Project Eagle loan adviser 'was made to look like an eejit by Nama'
The firm that advised Nama on the sale of its Northern Ireland loan book was treated like an "eejit" and a "patsy" prior to the €1.6bn property transaction, the Public Accounts Committee has heard.
Lazard, a key player in the sale of Project Eagle, was "kept in the dark" over details that were potentially highly significant to the sales process.
The allegations were made by Sinn Féin TD Mary Lou McDonald.
The hearings are examining the Comptroller and Auditor General's report (CAG) into the sale to US investment firm Lazard, the official sale adviser.
The firm's managing director, Patrick Long, accepted that he and his staff were not informed of key details in relation to the transaction.
These include the fact that another bidder, Pimco, pulled out of the bidding process after being asked to provide a fixer payment of £16m (€18m) for three parties that were involved in the deal.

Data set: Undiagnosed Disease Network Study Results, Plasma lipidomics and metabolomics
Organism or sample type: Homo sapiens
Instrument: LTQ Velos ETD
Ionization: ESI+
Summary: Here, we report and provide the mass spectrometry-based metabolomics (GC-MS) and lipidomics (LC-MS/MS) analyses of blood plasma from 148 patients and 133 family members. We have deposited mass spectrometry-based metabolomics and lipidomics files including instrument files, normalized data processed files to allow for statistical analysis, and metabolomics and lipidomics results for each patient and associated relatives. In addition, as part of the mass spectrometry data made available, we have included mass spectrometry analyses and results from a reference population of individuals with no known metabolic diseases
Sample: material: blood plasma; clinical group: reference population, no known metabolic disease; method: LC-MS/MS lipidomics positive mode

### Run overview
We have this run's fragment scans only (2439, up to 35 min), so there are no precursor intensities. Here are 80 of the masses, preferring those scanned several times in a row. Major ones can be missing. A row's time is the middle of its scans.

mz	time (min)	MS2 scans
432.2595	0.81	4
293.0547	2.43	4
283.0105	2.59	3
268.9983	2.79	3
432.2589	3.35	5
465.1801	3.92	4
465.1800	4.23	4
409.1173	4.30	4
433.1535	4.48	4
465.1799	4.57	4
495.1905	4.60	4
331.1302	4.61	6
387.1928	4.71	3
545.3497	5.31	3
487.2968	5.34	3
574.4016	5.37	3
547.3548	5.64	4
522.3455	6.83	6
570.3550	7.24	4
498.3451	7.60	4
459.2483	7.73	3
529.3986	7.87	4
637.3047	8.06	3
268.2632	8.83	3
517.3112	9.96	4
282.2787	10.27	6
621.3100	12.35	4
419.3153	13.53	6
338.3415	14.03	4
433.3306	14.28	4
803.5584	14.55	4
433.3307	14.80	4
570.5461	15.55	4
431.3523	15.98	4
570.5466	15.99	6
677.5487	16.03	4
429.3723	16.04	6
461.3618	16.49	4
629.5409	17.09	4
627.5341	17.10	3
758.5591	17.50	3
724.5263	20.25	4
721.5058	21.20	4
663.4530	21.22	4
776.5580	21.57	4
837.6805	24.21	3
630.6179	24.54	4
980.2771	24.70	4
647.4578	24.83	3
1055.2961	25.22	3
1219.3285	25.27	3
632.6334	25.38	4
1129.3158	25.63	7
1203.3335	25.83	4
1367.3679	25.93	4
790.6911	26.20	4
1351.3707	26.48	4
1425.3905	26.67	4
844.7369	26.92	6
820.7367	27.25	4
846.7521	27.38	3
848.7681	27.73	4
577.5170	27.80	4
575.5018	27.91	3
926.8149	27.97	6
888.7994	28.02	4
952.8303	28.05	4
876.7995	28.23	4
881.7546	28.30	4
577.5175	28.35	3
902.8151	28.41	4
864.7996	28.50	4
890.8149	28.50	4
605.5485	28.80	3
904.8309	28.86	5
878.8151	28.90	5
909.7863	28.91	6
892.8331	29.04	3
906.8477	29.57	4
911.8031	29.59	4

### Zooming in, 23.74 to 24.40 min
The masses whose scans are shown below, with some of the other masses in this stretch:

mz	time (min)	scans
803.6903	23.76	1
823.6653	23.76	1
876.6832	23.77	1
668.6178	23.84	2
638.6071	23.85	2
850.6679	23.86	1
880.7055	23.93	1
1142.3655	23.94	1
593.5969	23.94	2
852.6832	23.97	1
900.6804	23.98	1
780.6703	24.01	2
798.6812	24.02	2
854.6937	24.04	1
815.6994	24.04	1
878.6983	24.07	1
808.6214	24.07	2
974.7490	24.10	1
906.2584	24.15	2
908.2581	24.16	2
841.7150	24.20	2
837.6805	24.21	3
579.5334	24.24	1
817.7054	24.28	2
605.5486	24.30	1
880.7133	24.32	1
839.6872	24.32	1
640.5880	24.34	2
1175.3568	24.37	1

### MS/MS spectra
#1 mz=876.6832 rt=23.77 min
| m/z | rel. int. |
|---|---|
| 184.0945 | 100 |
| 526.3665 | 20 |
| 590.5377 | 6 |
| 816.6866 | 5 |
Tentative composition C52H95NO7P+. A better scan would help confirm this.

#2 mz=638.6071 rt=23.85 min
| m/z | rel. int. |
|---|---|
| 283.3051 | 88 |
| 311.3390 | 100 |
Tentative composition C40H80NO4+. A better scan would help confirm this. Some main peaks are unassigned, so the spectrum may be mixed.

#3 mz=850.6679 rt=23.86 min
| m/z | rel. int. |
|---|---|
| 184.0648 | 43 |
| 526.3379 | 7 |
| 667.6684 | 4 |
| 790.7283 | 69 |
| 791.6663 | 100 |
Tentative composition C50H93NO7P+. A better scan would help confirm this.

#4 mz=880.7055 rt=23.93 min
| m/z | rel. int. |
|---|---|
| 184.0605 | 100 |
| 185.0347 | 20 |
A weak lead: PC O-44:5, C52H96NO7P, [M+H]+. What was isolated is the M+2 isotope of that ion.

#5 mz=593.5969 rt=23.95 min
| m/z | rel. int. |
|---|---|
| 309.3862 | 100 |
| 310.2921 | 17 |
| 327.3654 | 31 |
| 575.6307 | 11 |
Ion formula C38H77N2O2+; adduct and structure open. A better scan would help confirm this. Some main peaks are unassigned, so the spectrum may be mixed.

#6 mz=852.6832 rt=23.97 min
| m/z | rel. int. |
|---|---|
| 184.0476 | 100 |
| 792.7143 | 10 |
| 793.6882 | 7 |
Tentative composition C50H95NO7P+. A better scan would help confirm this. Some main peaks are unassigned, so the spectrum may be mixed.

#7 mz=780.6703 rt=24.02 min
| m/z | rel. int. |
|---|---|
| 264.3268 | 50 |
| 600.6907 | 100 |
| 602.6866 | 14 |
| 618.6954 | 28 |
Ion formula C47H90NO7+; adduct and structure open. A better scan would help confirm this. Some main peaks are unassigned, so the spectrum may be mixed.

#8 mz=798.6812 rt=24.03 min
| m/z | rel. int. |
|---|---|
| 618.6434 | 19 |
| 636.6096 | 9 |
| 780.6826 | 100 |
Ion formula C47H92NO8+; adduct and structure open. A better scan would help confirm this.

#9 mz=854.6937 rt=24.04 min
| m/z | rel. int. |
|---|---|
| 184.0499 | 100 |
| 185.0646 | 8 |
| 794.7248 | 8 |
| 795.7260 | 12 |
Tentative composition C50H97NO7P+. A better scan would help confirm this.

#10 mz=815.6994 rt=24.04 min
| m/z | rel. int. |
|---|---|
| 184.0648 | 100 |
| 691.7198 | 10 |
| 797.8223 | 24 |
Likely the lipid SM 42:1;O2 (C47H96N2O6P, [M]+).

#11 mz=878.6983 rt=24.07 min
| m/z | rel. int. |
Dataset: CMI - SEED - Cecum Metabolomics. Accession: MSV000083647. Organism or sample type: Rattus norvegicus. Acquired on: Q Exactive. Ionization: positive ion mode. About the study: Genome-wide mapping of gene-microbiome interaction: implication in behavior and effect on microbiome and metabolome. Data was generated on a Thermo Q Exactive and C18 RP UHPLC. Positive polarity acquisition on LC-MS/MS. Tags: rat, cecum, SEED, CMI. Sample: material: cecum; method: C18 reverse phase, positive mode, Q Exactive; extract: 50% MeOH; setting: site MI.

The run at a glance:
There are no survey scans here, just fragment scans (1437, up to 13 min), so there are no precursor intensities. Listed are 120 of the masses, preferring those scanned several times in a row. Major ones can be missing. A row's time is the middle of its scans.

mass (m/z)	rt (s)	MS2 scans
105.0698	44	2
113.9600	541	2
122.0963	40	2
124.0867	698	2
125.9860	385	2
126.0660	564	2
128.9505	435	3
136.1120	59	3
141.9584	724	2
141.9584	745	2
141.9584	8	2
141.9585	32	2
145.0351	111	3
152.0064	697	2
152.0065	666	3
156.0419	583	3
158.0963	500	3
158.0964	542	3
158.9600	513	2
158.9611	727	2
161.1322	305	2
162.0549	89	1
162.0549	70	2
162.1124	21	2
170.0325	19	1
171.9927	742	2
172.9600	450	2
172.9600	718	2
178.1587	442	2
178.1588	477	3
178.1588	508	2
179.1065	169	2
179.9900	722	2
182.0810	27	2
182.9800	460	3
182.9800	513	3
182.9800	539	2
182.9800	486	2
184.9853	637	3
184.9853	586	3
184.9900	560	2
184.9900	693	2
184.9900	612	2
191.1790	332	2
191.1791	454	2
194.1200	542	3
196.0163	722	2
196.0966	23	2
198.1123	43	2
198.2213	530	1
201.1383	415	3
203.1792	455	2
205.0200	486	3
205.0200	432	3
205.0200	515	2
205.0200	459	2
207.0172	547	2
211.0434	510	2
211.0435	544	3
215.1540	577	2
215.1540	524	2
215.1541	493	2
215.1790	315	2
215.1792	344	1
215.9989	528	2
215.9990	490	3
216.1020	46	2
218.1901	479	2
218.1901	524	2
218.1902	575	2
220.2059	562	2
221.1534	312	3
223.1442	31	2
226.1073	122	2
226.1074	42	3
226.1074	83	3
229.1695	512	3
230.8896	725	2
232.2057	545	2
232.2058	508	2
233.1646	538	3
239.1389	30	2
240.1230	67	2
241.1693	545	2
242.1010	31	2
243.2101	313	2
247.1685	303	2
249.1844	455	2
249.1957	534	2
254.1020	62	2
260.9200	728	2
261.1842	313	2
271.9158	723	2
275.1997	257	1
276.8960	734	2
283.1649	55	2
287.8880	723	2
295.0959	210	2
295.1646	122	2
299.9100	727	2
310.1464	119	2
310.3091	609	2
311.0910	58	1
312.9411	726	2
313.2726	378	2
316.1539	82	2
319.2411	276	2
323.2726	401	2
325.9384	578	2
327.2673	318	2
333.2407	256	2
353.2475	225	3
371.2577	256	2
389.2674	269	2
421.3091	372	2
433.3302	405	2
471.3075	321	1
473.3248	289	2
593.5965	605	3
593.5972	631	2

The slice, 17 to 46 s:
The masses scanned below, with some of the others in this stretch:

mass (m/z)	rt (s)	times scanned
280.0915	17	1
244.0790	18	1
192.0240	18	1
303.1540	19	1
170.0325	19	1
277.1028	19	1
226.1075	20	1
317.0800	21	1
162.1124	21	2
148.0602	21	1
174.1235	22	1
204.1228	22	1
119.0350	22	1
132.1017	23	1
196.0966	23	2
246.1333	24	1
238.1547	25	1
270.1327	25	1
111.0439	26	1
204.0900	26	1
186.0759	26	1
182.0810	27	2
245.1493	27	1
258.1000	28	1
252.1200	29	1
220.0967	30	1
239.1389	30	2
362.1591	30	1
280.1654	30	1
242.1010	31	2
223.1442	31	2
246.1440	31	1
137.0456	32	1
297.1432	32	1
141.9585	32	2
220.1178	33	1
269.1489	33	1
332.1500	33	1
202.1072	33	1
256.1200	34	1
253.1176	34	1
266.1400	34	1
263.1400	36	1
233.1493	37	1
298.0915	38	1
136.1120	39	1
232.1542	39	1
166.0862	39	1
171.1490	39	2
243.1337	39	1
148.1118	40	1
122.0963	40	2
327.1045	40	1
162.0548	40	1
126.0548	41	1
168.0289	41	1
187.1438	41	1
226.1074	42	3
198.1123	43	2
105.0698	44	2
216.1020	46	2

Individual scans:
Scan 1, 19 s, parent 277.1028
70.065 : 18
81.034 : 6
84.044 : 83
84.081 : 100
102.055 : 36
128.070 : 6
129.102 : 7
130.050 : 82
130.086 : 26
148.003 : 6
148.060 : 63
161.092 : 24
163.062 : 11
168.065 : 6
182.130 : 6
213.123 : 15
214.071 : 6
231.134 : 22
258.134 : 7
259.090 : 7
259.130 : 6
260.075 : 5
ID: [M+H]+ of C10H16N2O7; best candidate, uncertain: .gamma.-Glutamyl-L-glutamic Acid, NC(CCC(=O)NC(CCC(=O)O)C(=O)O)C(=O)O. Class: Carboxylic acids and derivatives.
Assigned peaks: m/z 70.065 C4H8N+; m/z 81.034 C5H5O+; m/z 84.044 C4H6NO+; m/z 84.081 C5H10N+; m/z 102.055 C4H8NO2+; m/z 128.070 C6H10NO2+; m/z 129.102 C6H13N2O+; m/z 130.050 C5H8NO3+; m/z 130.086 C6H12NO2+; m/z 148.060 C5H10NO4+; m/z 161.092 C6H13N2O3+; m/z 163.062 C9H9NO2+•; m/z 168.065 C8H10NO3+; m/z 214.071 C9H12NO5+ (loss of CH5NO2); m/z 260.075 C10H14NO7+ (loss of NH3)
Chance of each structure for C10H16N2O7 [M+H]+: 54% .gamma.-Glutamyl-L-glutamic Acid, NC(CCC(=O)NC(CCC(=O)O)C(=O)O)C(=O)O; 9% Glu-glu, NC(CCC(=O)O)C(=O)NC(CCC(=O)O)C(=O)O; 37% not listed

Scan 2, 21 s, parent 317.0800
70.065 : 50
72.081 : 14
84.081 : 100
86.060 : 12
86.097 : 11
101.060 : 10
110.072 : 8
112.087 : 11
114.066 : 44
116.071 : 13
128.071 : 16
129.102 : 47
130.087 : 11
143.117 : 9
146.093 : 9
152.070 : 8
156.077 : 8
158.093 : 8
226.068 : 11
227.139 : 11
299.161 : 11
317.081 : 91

The money was to be shared equally by Belfast businessman Frank Cushnahan, US law firm Brown Rudnick and Ian Coulter, a managing partner of Belfast solicitors firm Tughans, Pimco previously told the committee.
Mr Cushnahan was formerly a Nama adviser on Northern Ireland, on the recommendation of the Democratic Unionists. Brown Rudnick and Tughans also advised Cerberus on the successful deal. All parties have denied any wrongdoing.
During robust questioning, Ms McDonald claimed that Mr Long and his company "spectacularly lacked insights" as sales adviser.
"Do you know the expression eejit? Nama made an eejit of you, a patsy," she said.
Mr Long insisted that his company always acted professionally and did the best job it could.
"We gave the best advice we could in knowledge we had at the time," he said.
Earlier, Mr Long acknowledged that there were "quite a lot of unusual features" in the sale process itself.
These included the fact there was just one round of bidding, the small number of participants and the relatively tight timeframe imposed by Nama.
While Mr Long said all of these aspects have been seen in previous sales processes, the combination of them made this particular process unusual.
Mr Long also admitted that his firm's contract with Nama was predicated on success fees.
"Success fees are commonplace… our fee was only payable on success," he said, adding that his firm was at all times impartial.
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